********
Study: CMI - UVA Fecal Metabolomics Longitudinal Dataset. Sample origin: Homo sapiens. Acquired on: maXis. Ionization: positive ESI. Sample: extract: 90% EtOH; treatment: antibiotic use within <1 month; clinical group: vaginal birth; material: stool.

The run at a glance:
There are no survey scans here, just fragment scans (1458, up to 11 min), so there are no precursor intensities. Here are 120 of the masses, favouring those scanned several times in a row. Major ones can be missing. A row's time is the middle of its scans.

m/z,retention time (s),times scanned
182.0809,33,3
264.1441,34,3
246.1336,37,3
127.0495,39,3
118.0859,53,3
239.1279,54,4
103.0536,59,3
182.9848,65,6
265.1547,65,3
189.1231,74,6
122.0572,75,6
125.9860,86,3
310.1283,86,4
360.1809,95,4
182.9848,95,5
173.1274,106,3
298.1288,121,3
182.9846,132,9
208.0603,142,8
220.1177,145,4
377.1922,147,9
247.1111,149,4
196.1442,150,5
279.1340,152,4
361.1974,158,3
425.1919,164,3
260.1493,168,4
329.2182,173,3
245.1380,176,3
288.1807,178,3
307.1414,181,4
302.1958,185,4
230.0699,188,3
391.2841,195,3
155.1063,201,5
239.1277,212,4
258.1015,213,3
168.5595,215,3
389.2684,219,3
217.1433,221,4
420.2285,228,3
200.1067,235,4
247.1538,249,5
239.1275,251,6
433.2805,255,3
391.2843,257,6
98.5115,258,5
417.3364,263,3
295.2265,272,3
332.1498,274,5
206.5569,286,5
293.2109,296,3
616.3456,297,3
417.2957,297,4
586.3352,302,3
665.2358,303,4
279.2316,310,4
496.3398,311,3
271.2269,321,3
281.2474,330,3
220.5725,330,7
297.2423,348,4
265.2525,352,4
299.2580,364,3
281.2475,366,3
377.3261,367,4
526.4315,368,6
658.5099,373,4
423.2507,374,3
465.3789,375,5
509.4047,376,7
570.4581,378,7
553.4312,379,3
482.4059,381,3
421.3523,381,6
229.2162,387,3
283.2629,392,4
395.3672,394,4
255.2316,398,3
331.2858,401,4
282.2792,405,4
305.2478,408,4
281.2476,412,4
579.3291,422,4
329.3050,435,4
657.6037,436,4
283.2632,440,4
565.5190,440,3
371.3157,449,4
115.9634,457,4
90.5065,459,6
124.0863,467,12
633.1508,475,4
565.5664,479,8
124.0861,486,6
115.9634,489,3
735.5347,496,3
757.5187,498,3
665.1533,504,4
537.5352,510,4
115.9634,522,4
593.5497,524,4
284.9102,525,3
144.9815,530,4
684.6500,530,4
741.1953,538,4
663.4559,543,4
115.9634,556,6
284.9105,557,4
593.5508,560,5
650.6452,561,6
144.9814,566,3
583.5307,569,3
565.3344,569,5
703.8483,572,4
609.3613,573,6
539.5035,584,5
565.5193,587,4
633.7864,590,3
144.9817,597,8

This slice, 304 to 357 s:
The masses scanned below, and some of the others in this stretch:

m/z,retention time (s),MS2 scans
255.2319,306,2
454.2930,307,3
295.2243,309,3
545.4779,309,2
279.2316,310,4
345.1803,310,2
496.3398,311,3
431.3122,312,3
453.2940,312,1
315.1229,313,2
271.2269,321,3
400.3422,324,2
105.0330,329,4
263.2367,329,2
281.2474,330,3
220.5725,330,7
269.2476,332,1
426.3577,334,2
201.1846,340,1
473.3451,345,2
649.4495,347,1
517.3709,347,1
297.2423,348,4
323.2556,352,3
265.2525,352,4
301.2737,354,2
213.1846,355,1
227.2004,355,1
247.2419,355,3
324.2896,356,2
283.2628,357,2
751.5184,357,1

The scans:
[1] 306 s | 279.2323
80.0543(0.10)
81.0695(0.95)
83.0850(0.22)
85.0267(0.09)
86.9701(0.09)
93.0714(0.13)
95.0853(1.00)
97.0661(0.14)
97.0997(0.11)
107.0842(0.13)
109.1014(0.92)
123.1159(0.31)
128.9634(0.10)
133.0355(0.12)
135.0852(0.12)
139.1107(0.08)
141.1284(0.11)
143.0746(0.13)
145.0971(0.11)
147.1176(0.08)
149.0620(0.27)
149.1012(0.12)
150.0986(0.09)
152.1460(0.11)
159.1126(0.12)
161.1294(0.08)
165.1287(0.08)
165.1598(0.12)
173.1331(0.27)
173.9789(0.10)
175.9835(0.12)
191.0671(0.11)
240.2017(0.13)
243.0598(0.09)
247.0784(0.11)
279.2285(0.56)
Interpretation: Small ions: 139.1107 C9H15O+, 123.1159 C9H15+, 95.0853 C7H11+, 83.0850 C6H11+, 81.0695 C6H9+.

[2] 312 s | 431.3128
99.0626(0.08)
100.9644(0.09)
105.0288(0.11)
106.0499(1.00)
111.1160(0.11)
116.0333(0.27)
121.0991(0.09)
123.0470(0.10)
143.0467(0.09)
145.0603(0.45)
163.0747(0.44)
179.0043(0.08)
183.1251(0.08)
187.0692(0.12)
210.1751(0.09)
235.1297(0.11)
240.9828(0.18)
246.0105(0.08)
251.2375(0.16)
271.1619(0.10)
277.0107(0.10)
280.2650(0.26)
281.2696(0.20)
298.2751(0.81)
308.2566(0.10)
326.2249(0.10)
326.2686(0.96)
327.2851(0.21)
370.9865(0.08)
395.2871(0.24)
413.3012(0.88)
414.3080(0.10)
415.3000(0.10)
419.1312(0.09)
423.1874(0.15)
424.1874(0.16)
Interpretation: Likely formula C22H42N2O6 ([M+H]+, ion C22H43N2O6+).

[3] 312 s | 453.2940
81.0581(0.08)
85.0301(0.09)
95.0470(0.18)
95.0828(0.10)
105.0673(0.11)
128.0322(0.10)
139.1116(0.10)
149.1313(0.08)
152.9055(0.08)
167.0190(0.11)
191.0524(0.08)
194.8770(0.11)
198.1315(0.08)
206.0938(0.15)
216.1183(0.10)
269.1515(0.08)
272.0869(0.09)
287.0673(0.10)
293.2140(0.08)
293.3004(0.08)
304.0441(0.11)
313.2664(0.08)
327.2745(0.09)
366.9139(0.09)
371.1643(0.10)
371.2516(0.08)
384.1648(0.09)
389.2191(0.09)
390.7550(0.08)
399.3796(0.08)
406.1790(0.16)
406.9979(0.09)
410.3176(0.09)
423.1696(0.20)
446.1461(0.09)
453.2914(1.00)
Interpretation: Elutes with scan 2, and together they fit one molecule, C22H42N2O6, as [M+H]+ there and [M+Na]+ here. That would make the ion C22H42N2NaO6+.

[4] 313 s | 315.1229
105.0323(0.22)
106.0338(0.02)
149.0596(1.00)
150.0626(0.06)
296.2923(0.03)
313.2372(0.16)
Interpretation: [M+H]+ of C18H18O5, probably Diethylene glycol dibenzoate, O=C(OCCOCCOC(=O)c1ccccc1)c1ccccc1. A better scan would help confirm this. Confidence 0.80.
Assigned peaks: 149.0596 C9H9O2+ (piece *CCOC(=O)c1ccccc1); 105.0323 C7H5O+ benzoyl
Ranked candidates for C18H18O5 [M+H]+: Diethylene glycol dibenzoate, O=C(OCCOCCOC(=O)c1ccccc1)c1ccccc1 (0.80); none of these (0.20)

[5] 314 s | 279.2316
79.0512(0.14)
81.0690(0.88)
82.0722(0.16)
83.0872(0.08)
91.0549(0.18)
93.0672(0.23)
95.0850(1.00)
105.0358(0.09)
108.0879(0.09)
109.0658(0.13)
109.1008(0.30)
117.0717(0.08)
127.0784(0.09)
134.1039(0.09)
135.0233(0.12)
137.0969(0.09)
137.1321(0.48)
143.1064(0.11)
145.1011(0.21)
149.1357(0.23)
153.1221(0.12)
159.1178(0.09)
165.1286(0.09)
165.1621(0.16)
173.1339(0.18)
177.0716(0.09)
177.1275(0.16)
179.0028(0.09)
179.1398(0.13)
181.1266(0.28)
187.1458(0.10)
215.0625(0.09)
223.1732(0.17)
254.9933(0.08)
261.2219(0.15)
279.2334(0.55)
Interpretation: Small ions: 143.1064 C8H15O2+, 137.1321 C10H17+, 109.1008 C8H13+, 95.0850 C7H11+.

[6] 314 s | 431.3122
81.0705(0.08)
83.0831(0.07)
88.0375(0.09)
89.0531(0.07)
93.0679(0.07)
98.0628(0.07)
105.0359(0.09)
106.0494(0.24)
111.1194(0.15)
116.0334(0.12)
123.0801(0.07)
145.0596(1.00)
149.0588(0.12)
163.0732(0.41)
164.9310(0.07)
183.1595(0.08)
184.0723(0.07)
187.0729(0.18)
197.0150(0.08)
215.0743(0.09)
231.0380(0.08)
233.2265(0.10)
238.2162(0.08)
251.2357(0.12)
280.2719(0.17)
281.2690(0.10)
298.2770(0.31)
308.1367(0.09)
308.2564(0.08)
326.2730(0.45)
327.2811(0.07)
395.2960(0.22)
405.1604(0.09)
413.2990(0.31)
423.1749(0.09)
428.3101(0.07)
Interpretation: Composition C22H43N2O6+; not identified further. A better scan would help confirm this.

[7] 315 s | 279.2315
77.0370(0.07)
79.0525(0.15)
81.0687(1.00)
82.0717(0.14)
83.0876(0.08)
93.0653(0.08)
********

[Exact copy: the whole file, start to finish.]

Study: CMI - UVA Fecal Metabolomics Longitudinal Dataset. Sample origin: Homo sapiens. Acquired on: maXis. Ionization: positive ESI. Sample: extract: 90% EtOH; treatment: antibiotic use within <1 month; clinical group: vaginal birth; material: stool.

The run at a glance:
There are no survey scans here, just fragment scans (1458, up to 11 min), so there are no precursor intensities. Here are 120 of the masses, favouring those scanned several times in a row. Major ones can be missing. A row's time is the middle of its scans.

m/z,retention time (s),times scanned
182.0809,33,3
264.1441,34,3
246.1336,37,3
127.0495,39,3
118.0859,53,3
239.1279,54,4
103.0536,59,3
182.9848,65,6
265.1547,65,3
189.1231,74,6
122.0572,75,6
125.9860,86,3
310.1283,86,4
360.1809,95,4
182.9848,95,5
173.1274,106,3
298.1288,121,3
182.9846,132,9
208.0603,142,8
220.1177,145,4
377.1922,147,9
247.1111,149,4
196.1442,150,5
279.1340,152,4
361.1974,158,3
425.1919,164,3
260.1493,168,4
329.2182,173,3
245.1380,176,3
288.1807,178,3
307.1414,181,4
302.1958,185,4
230.0699,188,3
391.2841,195,3
155.1063,201,5
239.1277,212,4
258.1015,213,3
168.5595,215,3
389.2684,219,3
217.1433,221,4
420.2285,228,3
200.1067,235,4
247.1538,249,5
239.1275,251,6
433.2805,255,3
391.2843,257,6
98.5115,258,5
417.3364,263,3
295.2265,272,3
332.1498,274,5
206.5569,286,5
293.2109,296,3
616.3456,297,3
417.2957,297,4
586.3352,302,3
665.2358,303,4
279.2316,310,4
496.3398,311,3
271.2269,321,3
281.2474,330,3
220.5725,330,7
297.2423,348,4
265.2525,352,4
299.2580,364,3
281.2475,366,3
377.3261,367,4
526.4315,368,6
658.5099,373,4
423.2507,374,3
465.3789,375,5
509.4047,376,7
570.4581,378,7
553.4312,379,3
482.4059,381,3
421.3523,381,6
229.2162,387,3
283.2629,392,4
395.3672,394,4
255.2316,398,3
331.2858,401,4
282.2792,405,4
305.2478,408,4
281.2476,412,4
579.3291,422,4
329.3050,435,4
657.6037,436,4
283.2632,440,4
565.5190,440,3
371.3157,449,4
115.9634,457,4
90.5065,459,6
124.0863,467,12
633.1508,475,4
565.5664,479,8
124.0861,486,6
115.9634,489,3
735.5347,496,3
757.5187,498,3
665.1533,504,4
537.5352,510,4
115.9634,522,4
593.5497,524,4
284.9102,525,3
144.9815,530,4
684.6500,530,4
741.1953,538,4
663.4559,543,4
115.9634,556,6
284.9105,557,4
593.5508,560,5
650.6452,561,6
144.9814,566,3
583.5307,569,3
565.3344,569,5
703.8483,572,4
609.3613,573,6
539.5035,584,5
565.5193,587,4
633.7864,590,3
144.9817,597,8

This slice, 304 to 357 s:
The masses scanned below, and some of the others in this stretch:

m/z,retention time (s),MS2 scans
255.2319,306,2
454.2930,307,3
295.2243,309,3
545.4779,309,2
279.2316,310,4
345.1803,310,2
496.3398,311,3
431.3122,312,3
453.2940,312,1
315.1229,313,2
271.2269,321,3
400.3422,324,2
105.0330,329,4
263.2367,329,2
281.2474,330,3
220.5725,330,7
269.2476,332,1
426.3577,334,2
201.1846,340,1
473.3451,345,2
649.4495,347,1
517.3709,347,1
297.2423,348,4
323.2556,352,3
265.2525,352,4
301.2737,354,2
213.1846,355,1
227.2004,355,1
247.2419,355,3
324.2896,356,2
283.2628,357,2
751.5184,357,1

The scans:
[1] 306 s | 279.2323
80.0543(0.10)
81.0695(0.95)
83.0850(0.22)
85.0267(0.09)
86.9701(0.09)
93.0714(0.13)
95.0853(1.00)
97.0661(0.14)
97.0997(0.11)
107.0842(0.13)
109.1014(0.92)
123.1159(0.31)
128.9634(0.10)
133.0355(0.12)
135.0852(0.12)
139.1107(0.08)
141.1284(0.11)
143.0746(0.13)
145.0971(0.11)
147.1176(0.08)
149.0620(0.27)
149.1012(0.12)
150.0986(0.09)
152.1460(0.11)
159.1126(0.12)
161.1294(0.08)
165.1287(0.08)
165.1598(0.12)
173.1331(0.27)
173.9789(0.10)
175.9835(0.12)
191.0671(0.11)
240.2017(0.13)
243.0598(0.09)
247.0784(0.11)
279.2285(0.56)
Interpretation: Small ions: 139.1107 C9H15O+, 123.1159 C9H15+, 95.0853 C7H11+, 83.0850 C6H11+, 81.0695 C6H9+.

[2] 312 s | 431.3128
99.0626(0.08)
100.9644(0.09)
105.0288(0.11)
106.0499(1.00)
111.1160(0.11)
116.0333(0.27)
121.0991(0.09)
123.0470(0.10)
143.0467(0.09)
145.0603(0.45)
163.0747(0.44)
179.0043(0.08)
183.1251(0.08)
187.0692(0.12)
210.1751(0.09)
235.1297(0.11)
240.9828(0.18)
246.0105(0.08)
251.2375(0.16)
271.1619(0.10)
277.0107(0.10)
280.2650(0.26)
281.2696(0.20)
298.2751(0.81)
308.2566(0.10)
326.2249(0.10)
326.2686(0.96)
327.2851(0.21)
370.9865(0.08)
395.2871(0.24)
413.3012(0.88)
414.3080(0.10)
415.3000(0.10)
419.1312(0.09)
423.1874(0.15)
424.1874(0.16)
Interpretation: Likely formula C22H42N2O6 ([M+H]+, ion C22H43N2O6+).

[3] 312 s | 453.2940
81.0581(0.08)
85.0301(0.09)
95.0470(0.18)
95.0828(0.10)
105.0673(0.11)
128.0322(0.10)
139.1116(0.10)
149.1313(0.08)
152.9055(0.08)
167.0190(0.11)
191.0524(0.08)
194.8770(0.11)
198.1315(0.08)
206.0938(0.15)
216.1183(0.10)
269.1515(0.08)
272.0869(0.09)
287.0673(0.10)
293.2140(0.08)
293.3004(0.08)
304.0441(0.11)
313.2664(0.08)
327.2745(0.09)
366.9139(0.09)
371.1643(0.10)
371.2516(0.08)
384.1648(0.09)
389.2191(0.09)
390.7550(0.08)
399.3796(0.08)
406.1790(0.16)
406.9979(0.09)
410.3176(0.09)
423.1696(0.20)
446.1461(0.09)
453.2914(1.00)
Interpretation: Elutes with scan 2, and together they fit one molecule, C22H42N2O6, as [M+H]+ there and [M+Na]+ here. That would make the ion C22H42N2NaO6+.

[4] 313 s | 315.1229
105.0323(0.22)
106.0338(0.02)
149.0596(1.00)
150.0626(0.06)
296.2923(0.03)
313.2372(0.16)
Interpretation: [M+H]+ of C18H18O5, probably Diethylene glycol dibenzoate, O=C(OCCOCCOC(=O)c1ccccc1)c1ccccc1. A better scan would help confirm this. Confidence 0.80.
Assigned peaks: 149.0596 C9H9O2+ (piece *CCOC(=O)c1ccccc1); 105.0323 C7H5O+ benzoyl
Ranked candidates for C18H18O5 [M+H]+: Diethylene glycol dibenzoate, O=C(OCCOCCOC(=O)c1ccccc1)c1ccccc1 (0.80); none of these (0.20)

[5] 314 s | 279.2316
79.0512(0.14)
81.0690(0.88)
82.0722(0.16)
83.0872(0.08)
91.0549(0.18)
93.0672(0.23)
95.0850(1.00)
105.0358(0.09)
108.0879(0.09)
109.0658(0.13)
109.1008(0.30)
117.0717(0.08)
127.0784(0.09)
134.1039(0.09)
135.0233(0.12)
137.0969(0.09)
137.1321(0.48)
143.1064(0.11)
145.1011(0.21)
149.1357(0.23)
153.1221(0.12)
159.1178(0.09)
165.1286(0.09)
165.1621(0.16)
173.1339(0.18)
177.0716(0.09)
177.1275(0.16)
179.0028(0.09)
179.1398(0.13)
181.1266(0.28)
187.1458(0.10)
215.0625(0.09)
223.1732(0.17)
254.9933(0.08)
261.2219(0.15)
279.2334(0.55)
Interpretation: Small ions: 143.1064 C8H15O2+, 137.1321 C10H17+, 109.1008 C8H13+, 95.0850 C7H11+.

[6] 314 s | 431.3122
81.0705(0.08)
83.0831(0.07)
88.0375(0.09)
89.0531(0.07)
93.0679(0.07)
98.0628(0.07)
105.0359(0.09)
106.0494(0.24)
111.1194(0.15)
116.0334(0.12)
123.0801(0.07)
145.0596(1.00)
149.0588(0.12)
163.0732(0.41)
164.9310(0.07)
183.1595(0.08)
184.0723(0.07)
187.0729(0.18)
197.0150(0.08)
215.0743(0.09)
231.0380(0.08)
233.2265(0.10)
238.2162(0.08)
251.2357(0.12)
280.2719(0.17)
281.2690(0.10)
298.2770(0.31)
308.1367(0.09)
308.2564(0.08)
326.2730(0.45)
327.2811(0.07)
395.2960(0.22)
405.1604(0.09)
413.2990(0.31)
423.1749(0.09)
428.3101(0.07)
Interpretation: Composition C22H43N2O6+; not identified further. A better scan would help confirm this.

[7] 315 s | 279.2315
77.0370(0.07)
79.0525(0.15)
81.0687(1.00)
82.0717(0.14)
83.0876(0.08)
93.0653(0.08)